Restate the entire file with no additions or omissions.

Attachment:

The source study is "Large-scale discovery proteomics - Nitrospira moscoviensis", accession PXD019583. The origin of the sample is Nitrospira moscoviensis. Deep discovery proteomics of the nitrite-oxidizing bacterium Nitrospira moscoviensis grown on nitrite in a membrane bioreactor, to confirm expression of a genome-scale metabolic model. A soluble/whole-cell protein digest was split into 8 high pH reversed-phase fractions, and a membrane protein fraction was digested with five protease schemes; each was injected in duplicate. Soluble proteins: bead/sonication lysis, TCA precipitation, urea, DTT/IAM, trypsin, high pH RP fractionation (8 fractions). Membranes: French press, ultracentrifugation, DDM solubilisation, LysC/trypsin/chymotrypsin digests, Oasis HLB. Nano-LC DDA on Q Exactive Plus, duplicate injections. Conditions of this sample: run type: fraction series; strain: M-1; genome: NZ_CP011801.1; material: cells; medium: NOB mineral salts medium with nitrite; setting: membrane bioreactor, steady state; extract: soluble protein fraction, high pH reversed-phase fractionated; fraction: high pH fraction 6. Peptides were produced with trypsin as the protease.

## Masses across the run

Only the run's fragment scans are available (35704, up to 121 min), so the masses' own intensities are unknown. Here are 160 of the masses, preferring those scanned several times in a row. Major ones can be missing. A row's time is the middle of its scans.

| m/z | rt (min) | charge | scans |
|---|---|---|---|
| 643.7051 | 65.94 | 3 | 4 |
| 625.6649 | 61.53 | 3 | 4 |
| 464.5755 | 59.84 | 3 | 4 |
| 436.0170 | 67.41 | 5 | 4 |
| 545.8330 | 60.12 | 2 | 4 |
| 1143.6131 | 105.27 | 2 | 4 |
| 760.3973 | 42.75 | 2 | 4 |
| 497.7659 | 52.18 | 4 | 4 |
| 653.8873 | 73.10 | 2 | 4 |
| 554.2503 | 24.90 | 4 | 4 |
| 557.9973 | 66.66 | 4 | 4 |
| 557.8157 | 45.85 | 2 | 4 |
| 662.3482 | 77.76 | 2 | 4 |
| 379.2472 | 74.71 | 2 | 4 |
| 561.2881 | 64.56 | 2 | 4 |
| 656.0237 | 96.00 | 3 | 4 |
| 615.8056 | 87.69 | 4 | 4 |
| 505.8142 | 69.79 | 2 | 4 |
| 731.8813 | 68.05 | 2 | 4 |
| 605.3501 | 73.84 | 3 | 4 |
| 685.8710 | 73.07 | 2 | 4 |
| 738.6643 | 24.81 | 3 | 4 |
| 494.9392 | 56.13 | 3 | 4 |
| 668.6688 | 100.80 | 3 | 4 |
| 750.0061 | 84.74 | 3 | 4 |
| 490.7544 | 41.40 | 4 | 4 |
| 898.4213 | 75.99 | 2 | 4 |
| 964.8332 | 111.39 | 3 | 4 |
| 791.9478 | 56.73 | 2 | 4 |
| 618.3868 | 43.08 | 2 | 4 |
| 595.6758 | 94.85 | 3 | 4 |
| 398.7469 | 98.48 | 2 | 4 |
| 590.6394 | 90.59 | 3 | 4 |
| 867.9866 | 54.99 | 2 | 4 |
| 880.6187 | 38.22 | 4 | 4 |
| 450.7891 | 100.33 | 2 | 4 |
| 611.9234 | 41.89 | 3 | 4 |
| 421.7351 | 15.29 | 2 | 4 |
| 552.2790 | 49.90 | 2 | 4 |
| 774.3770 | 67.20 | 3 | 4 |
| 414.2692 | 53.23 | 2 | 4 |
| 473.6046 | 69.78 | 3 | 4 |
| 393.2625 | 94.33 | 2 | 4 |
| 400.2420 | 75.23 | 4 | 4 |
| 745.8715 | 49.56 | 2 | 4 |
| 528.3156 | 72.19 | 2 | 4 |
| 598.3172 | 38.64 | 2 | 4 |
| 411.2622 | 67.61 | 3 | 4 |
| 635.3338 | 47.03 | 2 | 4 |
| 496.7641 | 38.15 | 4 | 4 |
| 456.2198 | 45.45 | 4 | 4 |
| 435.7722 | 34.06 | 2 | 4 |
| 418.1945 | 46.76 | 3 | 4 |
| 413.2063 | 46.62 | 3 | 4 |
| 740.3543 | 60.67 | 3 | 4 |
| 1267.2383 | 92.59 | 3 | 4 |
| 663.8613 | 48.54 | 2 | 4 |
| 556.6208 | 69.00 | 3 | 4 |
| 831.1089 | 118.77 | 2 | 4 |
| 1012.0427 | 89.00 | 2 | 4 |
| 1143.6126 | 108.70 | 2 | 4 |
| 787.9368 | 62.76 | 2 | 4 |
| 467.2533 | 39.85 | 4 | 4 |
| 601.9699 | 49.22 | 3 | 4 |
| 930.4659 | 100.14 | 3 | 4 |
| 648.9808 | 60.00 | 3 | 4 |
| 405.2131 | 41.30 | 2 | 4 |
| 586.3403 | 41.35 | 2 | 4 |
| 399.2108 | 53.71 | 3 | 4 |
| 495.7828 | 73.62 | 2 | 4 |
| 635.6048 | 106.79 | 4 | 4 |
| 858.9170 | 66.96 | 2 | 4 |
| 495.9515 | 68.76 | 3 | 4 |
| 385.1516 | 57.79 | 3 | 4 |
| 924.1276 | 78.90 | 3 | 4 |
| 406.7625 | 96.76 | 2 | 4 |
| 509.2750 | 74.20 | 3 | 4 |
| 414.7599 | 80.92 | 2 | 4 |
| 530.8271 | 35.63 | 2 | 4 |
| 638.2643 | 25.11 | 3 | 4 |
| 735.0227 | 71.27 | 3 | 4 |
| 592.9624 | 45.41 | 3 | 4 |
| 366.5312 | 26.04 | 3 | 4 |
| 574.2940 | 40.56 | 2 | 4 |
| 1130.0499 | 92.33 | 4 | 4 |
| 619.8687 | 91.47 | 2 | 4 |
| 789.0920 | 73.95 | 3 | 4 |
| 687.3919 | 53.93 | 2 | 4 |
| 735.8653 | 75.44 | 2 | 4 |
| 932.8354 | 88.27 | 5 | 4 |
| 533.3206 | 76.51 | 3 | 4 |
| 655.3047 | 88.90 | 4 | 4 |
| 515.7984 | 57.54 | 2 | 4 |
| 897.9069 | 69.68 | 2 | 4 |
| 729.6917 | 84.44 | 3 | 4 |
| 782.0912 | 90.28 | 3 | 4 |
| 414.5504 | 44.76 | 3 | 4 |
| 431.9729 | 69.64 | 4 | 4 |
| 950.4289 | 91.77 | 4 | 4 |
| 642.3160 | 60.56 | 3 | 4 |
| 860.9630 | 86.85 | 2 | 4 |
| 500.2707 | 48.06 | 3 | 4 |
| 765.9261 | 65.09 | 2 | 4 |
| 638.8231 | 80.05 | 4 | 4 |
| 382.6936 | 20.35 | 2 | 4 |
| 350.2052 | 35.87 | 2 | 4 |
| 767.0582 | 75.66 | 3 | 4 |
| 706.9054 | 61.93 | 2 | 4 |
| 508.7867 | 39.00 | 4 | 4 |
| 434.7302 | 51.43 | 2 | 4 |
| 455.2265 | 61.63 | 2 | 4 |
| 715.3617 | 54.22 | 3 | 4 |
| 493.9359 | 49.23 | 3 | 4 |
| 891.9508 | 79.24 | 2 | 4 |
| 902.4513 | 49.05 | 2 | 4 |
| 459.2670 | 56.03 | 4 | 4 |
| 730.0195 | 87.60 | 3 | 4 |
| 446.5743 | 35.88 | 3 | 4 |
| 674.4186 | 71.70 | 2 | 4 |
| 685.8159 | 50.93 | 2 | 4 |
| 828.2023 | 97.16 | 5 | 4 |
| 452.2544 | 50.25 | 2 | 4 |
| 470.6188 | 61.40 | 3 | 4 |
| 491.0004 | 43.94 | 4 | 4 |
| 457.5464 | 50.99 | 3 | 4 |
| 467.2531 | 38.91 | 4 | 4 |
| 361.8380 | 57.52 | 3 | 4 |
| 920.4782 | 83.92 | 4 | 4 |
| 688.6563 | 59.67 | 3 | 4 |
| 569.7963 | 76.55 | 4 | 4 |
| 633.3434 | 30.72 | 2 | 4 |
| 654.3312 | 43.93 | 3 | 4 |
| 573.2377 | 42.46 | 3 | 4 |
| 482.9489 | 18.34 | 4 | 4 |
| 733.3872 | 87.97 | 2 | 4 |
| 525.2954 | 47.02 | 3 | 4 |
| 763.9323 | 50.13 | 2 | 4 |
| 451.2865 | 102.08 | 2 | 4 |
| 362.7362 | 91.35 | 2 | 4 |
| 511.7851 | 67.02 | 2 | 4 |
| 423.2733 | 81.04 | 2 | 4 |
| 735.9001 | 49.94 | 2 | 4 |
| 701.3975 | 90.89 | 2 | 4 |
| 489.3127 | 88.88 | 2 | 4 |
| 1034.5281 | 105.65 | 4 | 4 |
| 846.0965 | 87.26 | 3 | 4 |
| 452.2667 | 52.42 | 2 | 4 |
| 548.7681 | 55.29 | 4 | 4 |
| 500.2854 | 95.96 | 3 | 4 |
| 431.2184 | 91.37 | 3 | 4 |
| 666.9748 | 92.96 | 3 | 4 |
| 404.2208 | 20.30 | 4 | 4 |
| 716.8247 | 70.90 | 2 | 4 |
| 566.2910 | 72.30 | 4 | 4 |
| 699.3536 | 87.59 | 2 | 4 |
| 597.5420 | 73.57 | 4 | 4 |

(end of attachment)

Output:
The source study is "Large-scale discovery proteomics - Nitrospira moscoviensis", accession PXD019583. The origin of the sample is Nitrospira moscoviensis. Deep discovery proteomics of the nitrite-oxidizing bacterium Nitrospira moscoviensis grown on nitrite in a membrane bioreactor, to confirm expression of a genome-scale metabolic model. A soluble/whole-cell protein digest was split into 8 high pH reversed-phase fractions, and a membrane protein fraction was digested with five protease schemes; each was injected in duplicate. Soluble proteins: bead/sonication lysis, TCA precipitation, urea, DTT/IAM, trypsin, high pH RP fractionation (8 fractions). Membranes: French press, ultracentrifugation, DDM solubilisation, LysC/trypsin/chymotrypsin digests, Oasis HLB. Nano-LC DDA on Q Exactive Plus, duplicate injections. Conditions of this sample: run type: fraction series; strain: M-1; genome: NZ_CP011801.1; material: cells; medium: NOB mineral salts medium with nitrite; setting: membrane bioreactor, steady state; extract: soluble protein fraction, high pH reversed-phase fractionated; fraction: high pH fraction 6. Peptides were produced with trypsin as the protease.

## Masses across the run

Only the run's fragment scans are available (35704, up to 121 min), so the masses' own intensities are unknown. Here are 160 of the masses, preferring those scanned several times in a row. Major ones can be missing. A row's time is the middle of its scans.

| m/z | rt (min) | charge | scans |
|---|---|---|---|
| 643.7051 | 65.94 | 3 | 4 |
| 625.6649 | 61.53 | 3 | 4 |
| 464.5755 | 59.84 | 3 | 4 |
| 436.0170 | 67.41 | 5 | 4 |
| 545.8330 | 60.12 | 2 | 4 |
| 1143.6131 | 105.27 | 2 | 4 |
| 760.3973 | 42.75 | 2 | 4 |
| 497.7659 | 52.18 | 4 | 4 |
| 653.8873 | 73.10 | 2 | 4 |
| 554.2503 | 24.90 | 4 | 4 |
| 557.9973 | 66.66 | 4 | 4 |
| 557.8157 | 45.85 | 2 | 4 |
| 662.3482 | 77.76 | 2 | 4 |
| 379.2472 | 74.71 | 2 | 4 |
| 561.2881 | 64.56 | 2 | 4 |
| 656.0237 | 96.00 | 3 | 4 |
| 615.8056 | 87.69 | 4 | 4 |
| 505.8142 | 69.79 | 2 | 4 |
| 731.8813 | 68.05 | 2 | 4 |
| 605.3501 | 73.84 | 3 | 4 |
| 685.8710 | 73.07 | 2 | 4 |
| 738.6643 | 24.81 | 3 | 4 |
| 494.9392 | 56.13 | 3 | 4 |
| 668.6688 | 100.80 | 3 | 4 |
| 750.0061 | 84.74 | 3 | 4 |
| 490.7544 | 41.40 | 4 | 4 |
| 898.4213 | 75.99 | 2 | 4 |
| 964.8332 | 111.39 | 3 | 4 |
| 791.9478 | 56.73 | 2 | 4 |
| 618.3868 | 43.08 | 2 | 4 |
| 595.6758 | 94.85 | 3 | 4 |
| 398.7469 | 98.48 | 2 | 4 |
| 590.6394 | 90.59 | 3 | 4 |
| 867.9866 | 54.99 | 2 | 4 |
| 880.6187 | 38.22 | 4 | 4 |
| 450.7891 | 100.33 | 2 | 4 |
| 611.9234 | 41.89 | 3 | 4 |
| 421.7351 | 15.29 | 2 | 4 |
| 552.2790 | 49.90 | 2 | 4 |
| 774.3770 | 67.20 | 3 | 4 |
| 414.2692 | 53.23 | 2 | 4 |
| 473.6046 | 69.78 | 3 | 4 |
| 393.2625 | 94.33 | 2 | 4 |
| 400.2420 | 75.23 | 4 | 4 |
| 745.8715 | 49.56 | 2 | 4 |
| 528.3156 | 72.19 | 2 | 4 |
| 598.3172 | 38.64 | 2 | 4 |
| 411.2622 | 67.61 | 3 | 4 |
| 635.3338 | 47.03 | 2 | 4 |
| 496.7641 | 38.15 | 4 | 4 |
| 456.2198 | 45.45 | 4 | 4 |
| 435.7722 | 34.06 | 2 | 4 |
| 418.1945 | 46.76 | 3 | 4 |
| 413.2063 | 46.62 | 3 | 4 |
| 740.3543 | 60.67 | 3 | 4 |
| 1267.2383 | 92.59 | 3 | 4 |
| 663.8613 | 48.54 | 2 | 4 |
| 556.6208 | 69.00 | 3 | 4 |
| 831.1089 | 118.77 | 2 | 4 |
| 1012.0427 | 89.00 | 2 | 4 |
| 1143.6126 | 108.70 | 2 | 4 |
| 787.9368 | 62.76 | 2 | 4 |
| 467.2533 | 39.85 | 4 | 4 |
| 601.9699 | 49.22 | 3 | 4 |
| 930.4659 | 100.14 | 3 | 4 |
| 648.9808 | 60.00 | 3 | 4 |
| 405.2131 | 41.30 | 2 | 4 |
| 586.3403 | 41.35 | 2 | 4 |
| 399.2108 | 53.71 | 3 | 4 |
| 495.7828 | 73.62 | 2 | 4 |
| 635.6048 | 106.79 | 4 | 4 |
| 858.9170 | 66.96 | 2 | 4 |
| 495.9515 | 68.76 | 3 | 4 |
| 385.1516 | 57.79 | 3 | 4 |
| 924.1276 | 78.90 | 3 | 4 |
| 406.7625 | 96.76 | 2 | 4 |
| 509.2750 | 74.20 | 3 | 4 |
| 414.7599 | 80.92 | 2 | 4 |
| 530.8271 | 35.63 | 2 | 4 |
| 638.2643 | 25.11 | 3 | 4 |
| 735.0227 | 71.27 | 3 | 4 |
| 592.9624 | 45.41 | 3 | 4 |
| 366.5312 | 26.04 | 3 | 4 |
| 574.2940 | 40.56 | 2 | 4 |
| 1130.0499 | 92.33 | 4 | 4 |
| 619.8687 | 91.47 | 2 | 4 |
| 789.0920 | 73.95 | 3 | 4 |
| 687.3919 | 53.93 | 2 | 4 |
| 735.8653 | 75.44 | 2 | 4 |
| 932.8354 | 88.27 | 5 | 4 |
| 533.3206 | 76.51 | 3 | 4 |
| 655.3047 | 88.90 | 4 | 4 |
| 515.7984 | 57.54 | 2 | 4 |
| 897.9069 | 69.68 | 2 | 4 |
| 729.6917 | 84.44 | 3 | 4 |
| 782.0912 | 90.28 | 3 | 4 |
| 414.5504 | 44.76 | 3 | 4 |
| 431.9729 | 69.64 | 4 | 4 |
| 950.4289 | 91.77 | 4 | 4 |
| 642.3160 | 60.56 | 3 | 4 |
| 860.9630 | 86.85 | 2 | 4 |
| 500.2707 | 48.06 | 3 | 4 |
| 765.9261 | 65.09 | 2 | 4 |
| 638.8231 | 80.05 | 4 | 4 |
| 382.6936 | 20.35 | 2 | 4 |
| 350.2052 | 35.87 | 2 | 4 |
| 767.0582 | 75.66 | 3 | 4 |
| 706.9054 | 61.93 | 2 | 4 |
| 508.7867 | 39.00 | 4 | 4 |
| 434.7302 | 51.43 | 2 | 4 |
| 455.2265 | 61.63 | 2 | 4 |
| 715.3617 | 54.22 | 3 | 4 |
| 493.9359 | 49.23 | 3 | 4 |
| 891.9508 | 79.24 | 2 | 4 |
| 902.4513 | 49.05 | 2 | 4 |
| 459.2670 | 56.03 | 4 | 4 |
| 730.0195 | 87.60 | 3 | 4 |
| 446.5743 | 35.88 | 3 | 4 |
| 674.4186 | 71.70 | 2 | 4 |
| 685.8159 | 50.93 | 2 | 4 |
| 828.2023 | 97.16 | 5 | 4 |
| 452.2544 | 50.25 | 2 | 4 |
| 470.6188 | 61.40 | 3 | 4 |
| 491.0004 | 43.94 | 4 | 4 |
| 457.5464 | 50.99 | 3 | 4 |
| 467.2531 | 38.91 | 4 | 4 |
| 361.8380 | 57.52 | 3 | 4 |
| 920.4782 | 83.92 | 4 | 4 |
| 688.6563 | 59.67 | 3 | 4 |
| 569.7963 | 76.55 | 4 | 4 |
| 633.3434 | 30.72 | 2 | 4 |
| 654.3312 | 43.93 | 3 | 4 |
| 573.2377 | 42.46 | 3 | 4 |
| 482.9489 | 18.34 | 4 | 4 |
| 733.3872 | 87.97 | 2 | 4 |
| 525.2954 | 47.02 | 3 | 4 |
| 763.9323 | 50.13 | 2 | 4 |
| 451.2865 | 102.08 | 2 | 4 |
| 362.7362 | 91.35 | 2 | 4 |
| 511.7851 | 67.02 | 2 | 4 |
| 423.2733 | 81.04 | 2 | 4 |
| 735.9001 | 49.94 | 2 | 4 |
| 701.3975 | 90.89 | 2 | 4 |
| 489.3127 | 88.88 | 2 | 4 |
| 1034.5281 | 105.65 | 4 | 4 |
| 846.0965 | 87.26 | 3 | 4 |
| 452.2667 | 52.42 | 2 | 4 |
| 548.7681 | 55.29 | 4 | 4 |
| 500.2854 | 95.96 | 3 | 4 |
| 431.2184 | 91.37 | 3 | 4 |
| 666.9748 | 92.96 | 3 | 4 |
| 404.2208 | 20.30 | 4 | 4 |
| 716.8247 | 70.90 | 2 | 4 |
| 566.2910 | 72.30 | 4 | 4 |
| 699.3536 | 87.59 | 2 | 4 |
| 597.5420 | 73.57 | 4 | 4 |